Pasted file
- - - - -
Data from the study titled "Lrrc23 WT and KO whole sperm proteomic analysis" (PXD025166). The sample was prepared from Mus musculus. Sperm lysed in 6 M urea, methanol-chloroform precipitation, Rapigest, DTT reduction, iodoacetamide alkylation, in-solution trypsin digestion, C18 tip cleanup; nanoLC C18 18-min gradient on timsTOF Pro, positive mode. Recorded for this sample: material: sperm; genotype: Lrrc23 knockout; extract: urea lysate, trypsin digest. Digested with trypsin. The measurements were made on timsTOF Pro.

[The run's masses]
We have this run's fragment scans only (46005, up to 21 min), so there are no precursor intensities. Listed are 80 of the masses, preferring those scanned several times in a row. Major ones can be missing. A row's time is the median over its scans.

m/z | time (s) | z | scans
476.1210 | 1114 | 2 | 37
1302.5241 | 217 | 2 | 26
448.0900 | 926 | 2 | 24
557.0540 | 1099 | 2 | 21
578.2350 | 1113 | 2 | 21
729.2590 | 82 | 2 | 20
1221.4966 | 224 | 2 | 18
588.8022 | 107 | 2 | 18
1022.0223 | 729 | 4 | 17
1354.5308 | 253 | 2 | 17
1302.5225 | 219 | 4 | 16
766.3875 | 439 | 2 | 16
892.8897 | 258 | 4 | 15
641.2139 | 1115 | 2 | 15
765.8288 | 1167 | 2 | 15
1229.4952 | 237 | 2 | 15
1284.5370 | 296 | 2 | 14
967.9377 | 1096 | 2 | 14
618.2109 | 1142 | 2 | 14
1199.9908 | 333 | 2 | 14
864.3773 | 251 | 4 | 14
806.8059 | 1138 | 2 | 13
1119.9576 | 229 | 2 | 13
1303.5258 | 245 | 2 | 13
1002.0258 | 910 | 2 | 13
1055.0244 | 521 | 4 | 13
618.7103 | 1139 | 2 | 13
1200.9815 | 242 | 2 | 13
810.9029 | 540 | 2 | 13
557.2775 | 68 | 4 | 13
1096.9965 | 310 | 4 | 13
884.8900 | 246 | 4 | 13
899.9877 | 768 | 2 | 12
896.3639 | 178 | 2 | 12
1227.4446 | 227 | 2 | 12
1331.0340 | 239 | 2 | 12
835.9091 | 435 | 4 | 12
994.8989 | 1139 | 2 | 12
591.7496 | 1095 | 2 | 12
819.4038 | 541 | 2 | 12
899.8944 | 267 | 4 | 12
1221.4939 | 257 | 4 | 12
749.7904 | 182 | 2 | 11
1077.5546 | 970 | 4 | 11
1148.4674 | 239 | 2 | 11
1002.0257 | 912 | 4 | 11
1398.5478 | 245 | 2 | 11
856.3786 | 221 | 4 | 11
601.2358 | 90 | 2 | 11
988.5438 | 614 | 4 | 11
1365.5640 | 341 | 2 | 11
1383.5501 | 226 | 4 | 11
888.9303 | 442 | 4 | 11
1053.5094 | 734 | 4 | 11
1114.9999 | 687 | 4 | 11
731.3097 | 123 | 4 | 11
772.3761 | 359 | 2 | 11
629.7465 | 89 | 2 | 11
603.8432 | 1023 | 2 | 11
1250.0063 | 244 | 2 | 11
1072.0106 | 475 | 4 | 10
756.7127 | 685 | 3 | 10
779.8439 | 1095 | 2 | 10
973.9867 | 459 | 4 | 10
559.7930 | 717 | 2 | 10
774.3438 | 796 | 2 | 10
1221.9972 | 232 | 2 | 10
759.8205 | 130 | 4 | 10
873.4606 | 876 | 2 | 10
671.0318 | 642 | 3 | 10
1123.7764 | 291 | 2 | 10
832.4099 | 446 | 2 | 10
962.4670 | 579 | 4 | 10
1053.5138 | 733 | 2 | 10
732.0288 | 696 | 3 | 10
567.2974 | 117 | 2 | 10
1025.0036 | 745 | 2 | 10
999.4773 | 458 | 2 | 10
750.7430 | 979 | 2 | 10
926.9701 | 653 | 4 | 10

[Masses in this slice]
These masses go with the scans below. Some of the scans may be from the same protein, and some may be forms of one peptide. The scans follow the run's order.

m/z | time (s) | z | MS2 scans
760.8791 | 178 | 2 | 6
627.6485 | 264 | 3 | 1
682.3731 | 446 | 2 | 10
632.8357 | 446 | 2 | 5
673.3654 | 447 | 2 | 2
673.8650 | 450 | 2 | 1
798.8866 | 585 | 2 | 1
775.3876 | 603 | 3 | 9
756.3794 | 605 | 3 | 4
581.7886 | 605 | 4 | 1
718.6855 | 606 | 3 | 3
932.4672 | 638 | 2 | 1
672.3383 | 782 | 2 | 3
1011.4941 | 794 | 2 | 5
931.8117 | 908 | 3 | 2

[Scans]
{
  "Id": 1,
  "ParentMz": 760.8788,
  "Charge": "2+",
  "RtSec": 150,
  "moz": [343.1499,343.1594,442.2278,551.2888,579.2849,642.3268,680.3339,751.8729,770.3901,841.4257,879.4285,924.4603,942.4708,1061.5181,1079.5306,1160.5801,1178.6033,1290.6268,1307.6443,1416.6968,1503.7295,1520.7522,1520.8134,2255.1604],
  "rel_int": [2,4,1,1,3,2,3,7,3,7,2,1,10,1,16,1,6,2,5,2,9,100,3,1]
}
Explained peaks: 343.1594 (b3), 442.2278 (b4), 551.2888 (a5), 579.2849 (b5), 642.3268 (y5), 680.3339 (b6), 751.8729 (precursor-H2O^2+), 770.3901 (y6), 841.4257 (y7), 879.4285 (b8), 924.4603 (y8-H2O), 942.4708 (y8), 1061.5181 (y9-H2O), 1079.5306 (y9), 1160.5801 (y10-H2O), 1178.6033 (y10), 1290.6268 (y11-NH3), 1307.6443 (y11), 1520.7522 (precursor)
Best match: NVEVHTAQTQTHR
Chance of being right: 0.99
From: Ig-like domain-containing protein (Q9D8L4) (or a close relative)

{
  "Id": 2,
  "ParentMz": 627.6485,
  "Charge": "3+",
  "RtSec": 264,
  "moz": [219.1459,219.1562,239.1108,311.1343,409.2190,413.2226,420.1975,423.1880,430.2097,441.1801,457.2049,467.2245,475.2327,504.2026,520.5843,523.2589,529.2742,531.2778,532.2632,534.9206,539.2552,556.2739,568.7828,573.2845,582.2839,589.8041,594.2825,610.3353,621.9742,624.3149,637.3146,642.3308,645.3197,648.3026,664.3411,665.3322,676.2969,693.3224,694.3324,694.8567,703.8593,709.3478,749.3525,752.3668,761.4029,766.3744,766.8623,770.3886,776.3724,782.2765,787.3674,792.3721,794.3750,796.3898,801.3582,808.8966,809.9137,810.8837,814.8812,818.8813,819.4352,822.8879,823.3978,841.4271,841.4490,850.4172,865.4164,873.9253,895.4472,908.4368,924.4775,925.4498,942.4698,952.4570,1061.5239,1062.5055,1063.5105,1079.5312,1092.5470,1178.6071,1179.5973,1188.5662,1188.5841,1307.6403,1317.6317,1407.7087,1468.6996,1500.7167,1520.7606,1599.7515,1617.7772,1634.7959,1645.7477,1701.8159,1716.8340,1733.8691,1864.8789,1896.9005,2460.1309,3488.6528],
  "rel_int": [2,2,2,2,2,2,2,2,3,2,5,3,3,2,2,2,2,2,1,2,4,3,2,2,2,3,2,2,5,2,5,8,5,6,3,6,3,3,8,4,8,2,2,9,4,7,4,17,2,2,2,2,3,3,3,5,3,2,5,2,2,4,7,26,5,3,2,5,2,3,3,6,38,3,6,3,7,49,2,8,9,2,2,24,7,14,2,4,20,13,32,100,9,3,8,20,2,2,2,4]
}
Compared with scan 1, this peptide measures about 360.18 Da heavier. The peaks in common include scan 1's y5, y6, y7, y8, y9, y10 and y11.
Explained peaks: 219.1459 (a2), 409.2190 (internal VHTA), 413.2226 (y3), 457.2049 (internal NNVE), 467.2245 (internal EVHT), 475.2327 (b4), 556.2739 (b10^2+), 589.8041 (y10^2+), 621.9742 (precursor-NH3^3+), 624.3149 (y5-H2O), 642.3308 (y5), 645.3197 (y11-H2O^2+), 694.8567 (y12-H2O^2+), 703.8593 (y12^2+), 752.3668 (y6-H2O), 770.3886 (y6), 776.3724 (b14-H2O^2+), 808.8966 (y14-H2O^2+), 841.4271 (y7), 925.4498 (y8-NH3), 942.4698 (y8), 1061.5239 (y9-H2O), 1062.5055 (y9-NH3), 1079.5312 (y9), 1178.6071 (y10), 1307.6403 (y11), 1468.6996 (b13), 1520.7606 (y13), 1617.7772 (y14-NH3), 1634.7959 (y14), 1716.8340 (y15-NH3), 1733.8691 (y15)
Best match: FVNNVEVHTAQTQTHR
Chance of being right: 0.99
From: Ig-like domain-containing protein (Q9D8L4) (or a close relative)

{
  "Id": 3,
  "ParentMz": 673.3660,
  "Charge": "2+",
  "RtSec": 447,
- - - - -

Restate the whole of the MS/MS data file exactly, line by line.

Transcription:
Data from the study titled "Lrrc23 WT and KO whole sperm proteomic analysis" (PXD025166). The sample was prepared from Mus musculus. Sperm lysed in 6 M urea, methanol-chloroform precipitation, Rapigest, DTT reduction, iodoacetamide alkylation, in-solution trypsin digestion, C18 tip cleanup; nanoLC C18 18-min gradient on timsTOF Pro, positive mode. Recorded for this sample: material: sperm; genotype: Lrrc23 knockout; extract: urea lysate, trypsin digest. Digested with trypsin. The measurements were made on timsTOF Pro.

[The run's masses]
We have this run's fragment scans only (46005, up to 21 min), so there are no precursor intensities. Listed are 80 of the masses, preferring those scanned several times in a row. Major ones can be missing. A row's time is the median over its scans.

m/z | time (s) | z | scans
476.1210 | 1114 | 2 | 37
1302.5241 | 217 | 2 | 26
448.0900 | 926 | 2 | 24
557.0540 | 1099 | 2 | 21
578.2350 | 1113 | 2 | 21
729.2590 | 82 | 2 | 20
1221.4966 | 224 | 2 | 18
588.8022 | 107 | 2 | 18
1022.0223 | 729 | 4 | 17
1354.5308 | 253 | 2 | 17
1302.5225 | 219 | 4 | 16
766.3875 | 439 | 2 | 16
892.8897 | 258 | 4 | 15
641.2139 | 1115 | 2 | 15
765.8288 | 1167 | 2 | 15
1229.4952 | 237 | 2 | 15
1284.5370 | 296 | 2 | 14
967.9377 | 1096 | 2 | 14
618.2109 | 1142 | 2 | 14
1199.9908 | 333 | 2 | 14
864.3773 | 251 | 4 | 14
806.8059 | 1138 | 2 | 13
1119.9576 | 229 | 2 | 13
1303.5258 | 245 | 2 | 13
1002.0258 | 910 | 2 | 13
1055.0244 | 521 | 4 | 13
618.7103 | 1139 | 2 | 13
1200.9815 | 242 | 2 | 13
810.9029 | 540 | 2 | 13
557.2775 | 68 | 4 | 13
1096.9965 | 310 | 4 | 13
884.8900 | 246 | 4 | 13
899.9877 | 768 | 2 | 12
896.3639 | 178 | 2 | 12
1227.4446 | 227 | 2 | 12
1331.0340 | 239 | 2 | 12
835.9091 | 435 | 4 | 12
994.8989 | 1139 | 2 | 12
591.7496 | 1095 | 2 | 12
819.4038 | 541 | 2 | 12
899.8944 | 267 | 4 | 12
1221.4939 | 257 | 4 | 12
749.7904 | 182 | 2 | 11
1077.5546 | 970 | 4 | 11
1148.4674 | 239 | 2 | 11
1002.0257 | 912 | 4 | 11
1398.5478 | 245 | 2 | 11
856.3786 | 221 | 4 | 11
601.2358 | 90 | 2 | 11
988.5438 | 614 | 4 | 11
1365.5640 | 341 | 2 | 11
1383.5501 | 226 | 4 | 11
888.9303 | 442 | 4 | 11
1053.5094 | 734 | 4 | 11
1114.9999 | 687 | 4 | 11
731.3097 | 123 | 4 | 11
772.3761 | 359 | 2 | 11
629.7465 | 89 | 2 | 11
603.8432 | 1023 | 2 | 11
1250.0063 | 244 | 2 | 11
1072.0106 | 475 | 4 | 10
756.7127 | 685 | 3 | 10
779.8439 | 1095 | 2 | 10
973.9867 | 459 | 4 | 10
559.7930 | 717 | 2 | 10
774.3438 | 796 | 2 | 10
1221.9972 | 232 | 2 | 10
759.8205 | 130 | 4 | 10
873.4606 | 876 | 2 | 10
671.0318 | 642 | 3 | 10
1123.7764 | 291 | 2 | 10
832.4099 | 446 | 2 | 10
962.4670 | 579 | 4 | 10
1053.5138 | 733 | 2 | 10
732.0288 | 696 | 3 | 10
567.2974 | 117 | 2 | 10
1025.0036 | 745 | 2 | 10
999.4773 | 458 | 2 | 10
750.7430 | 979 | 2 | 10
926.9701 | 653 | 4 | 10

[Masses in this slice]
These masses go with the scans below. Some of the scans may be from the same protein, and some may be forms of one peptide. The scans follow the run's order.

m/z | time (s) | z | MS2 scans
760.8791 | 178 | 2 | 6
627.6485 | 264 | 3 | 1
682.3731 | 446 | 2 | 10
632.8357 | 446 | 2 | 5
673.3654 | 447 | 2 | 2
673.8650 | 450 | 2 | 1
798.8866 | 585 | 2 | 1
775.3876 | 603 | 3 | 9
756.3794 | 605 | 3 | 4
581.7886 | 605 | 4 | 1
718.6855 | 606 | 3 | 3
932.4672 | 638 | 2 | 1
672.3383 | 782 | 2 | 3
1011.4941 | 794 | 2 | 5
931.8117 | 908 | 3 | 2

[Scans]
{
  "Id": 1,
  "ParentMz": 760.8788,
  "Charge": "2+",
  "RtSec": 150,
  "moz": [343.1499,343.1594,442.2278,551.2888,579.2849,642.3268,680.3339,751.8729,770.3901,841.4257,879.4285,924.4603,942.4708,1061.5181,1079.5306,1160.5801,1178.6033,1290.6268,1307.6443,1416.6968,1503.7295,1520.7522,1520.8134,2255.1604],
  "rel_int": [2,4,1,1,3,2,3,7,3,7,2,1,10,1,16,1,6,2,5,2,9,100,3,1]
}
Explained peaks: 343.1594 (b3), 442.2278 (b4), 551.2888 (a5), 579.2849 (b5), 642.3268 (y5), 680.3339 (b6), 751.8729 (precursor-H2O^2+), 770.3901 (y6), 841.4257 (y7), 879.4285 (b8), 924.4603 (y8-H2O), 942.4708 (y8), 1061.5181 (y9-H2O), 1079.5306 (y9), 1160.5801 (y10-H2O), 1178.6033 (y10), 1290.6268 (y11-NH3), 1307.6443 (y11), 1520.7522 (precursor)
Best match: NVEVHTAQTQTHR
Chance of being right: 0.99
From: Ig-like domain-containing protein (Q9D8L4) (or a close relative)

{
  "Id": 2,
  "ParentMz": 627.6485,
  "Charge": "3+",
  "RtSec": 264,
  "moz": [219.1459,219.1562,239.1108,311.1343,409.2190,413.2226,420.1975,423.1880,430.2097,441.1801,457.2049,467.2245,475.2327,504.2026,520.5843,523.2589,529.2742,531.2778,532.2632,534.9206,539.2552,556.2739,568.7828,573.2845,582.2839,589.8041,594.2825,610.3353,621.9742,624.3149,637.3146,642.3308,645.3197,648.3026,664.3411,665.3322,676.2969,693.3224,694.3324,694.8567,703.8593,709.3478,749.3525,752.3668,761.4029,766.3744,766.8623,770.3886,776.3724,782.2765,787.3674,792.3721,794.3750,796.3898,801.3582,808.8966,809.9137,810.8837,814.8812,818.8813,819.4352,822.8879,823.3978,841.4271,841.4490,850.4172,865.4164,873.9253,895.4472,908.4368,924.4775,925.4498,942.4698,952.4570,1061.5239,1062.5055,1063.5105,1079.5312,1092.5470,1178.6071,1179.5973,1188.5662,1188.5841,1307.6403,1317.6317,1407.7087,1468.6996,1500.7167,1520.7606,1599.7515,1617.7772,1634.7959,1645.7477,1701.8159,1716.8340,1733.8691,1864.8789,1896.9005,2460.1309,3488.6528],
  "rel_int": [2,2,2,2,2,2,2,2,3,2,5,3,3,2,2,2,2,2,1,2,4,3,2,2,2,3,2,2,5,2,5,8,5,6,3,6,3,3,8,4,8,2,2,9,4,7,4,17,2,2,2,2,3,3,3,5,3,2,5,2,2,4,7,26,5,3,2,5,2,3,3,6,38,3,6,3,7,49,2,8,9,2,2,24,7,14,2,4,20,13,32,100,9,3,8,20,2,2,2,4]
}
Compared with scan 1, this peptide measures about 360.18 Da heavier. The peaks in common include scan 1's y5, y6, y7, y8, y9, y10 and y11.
Explained peaks: 219.1459 (a2), 409.2190 (internal VHTA), 413.2226 (y3), 457.2049 (internal NNVE), 467.2245 (internal EVHT), 475.2327 (b4), 556.2739 (b10^2+), 589.8041 (y10^2+), 621.9742 (precursor-NH3^3+), 624.3149 (y5-H2O), 642.3308 (y5), 645.3197 (y11-H2O^2+), 694.8567 (y12-H2O^2+), 703.8593 (y12^2+), 752.3668 (y6-H2O), 770.3886 (y6), 776.3724 (b14-H2O^2+), 808.8966 (y14-H2O^2+), 841.4271 (y7), 925.4498 (y8-NH3), 942.4698 (y8), 1061.5239 (y9-H2O), 1062.5055 (y9-NH3), 1079.5312 (y9), 1178.6071 (y10), 1307.6403 (y11), 1468.6996 (b13), 1520.7606 (y13), 1617.7772 (y14-NH3), 1634.7959 (y14), 1716.8340 (y15-NH3), 1733.8691 (y15)
Best match: FVNNVEVHTAQTQTHR
Chance of being right: 0.99
From: Ig-like domain-containing protein (Q9D8L4) (or a close relative)

{
  "Id": 3,
  "ParentMz": 673.3660,
  "Charge": "2+",
  "RtSec": 447,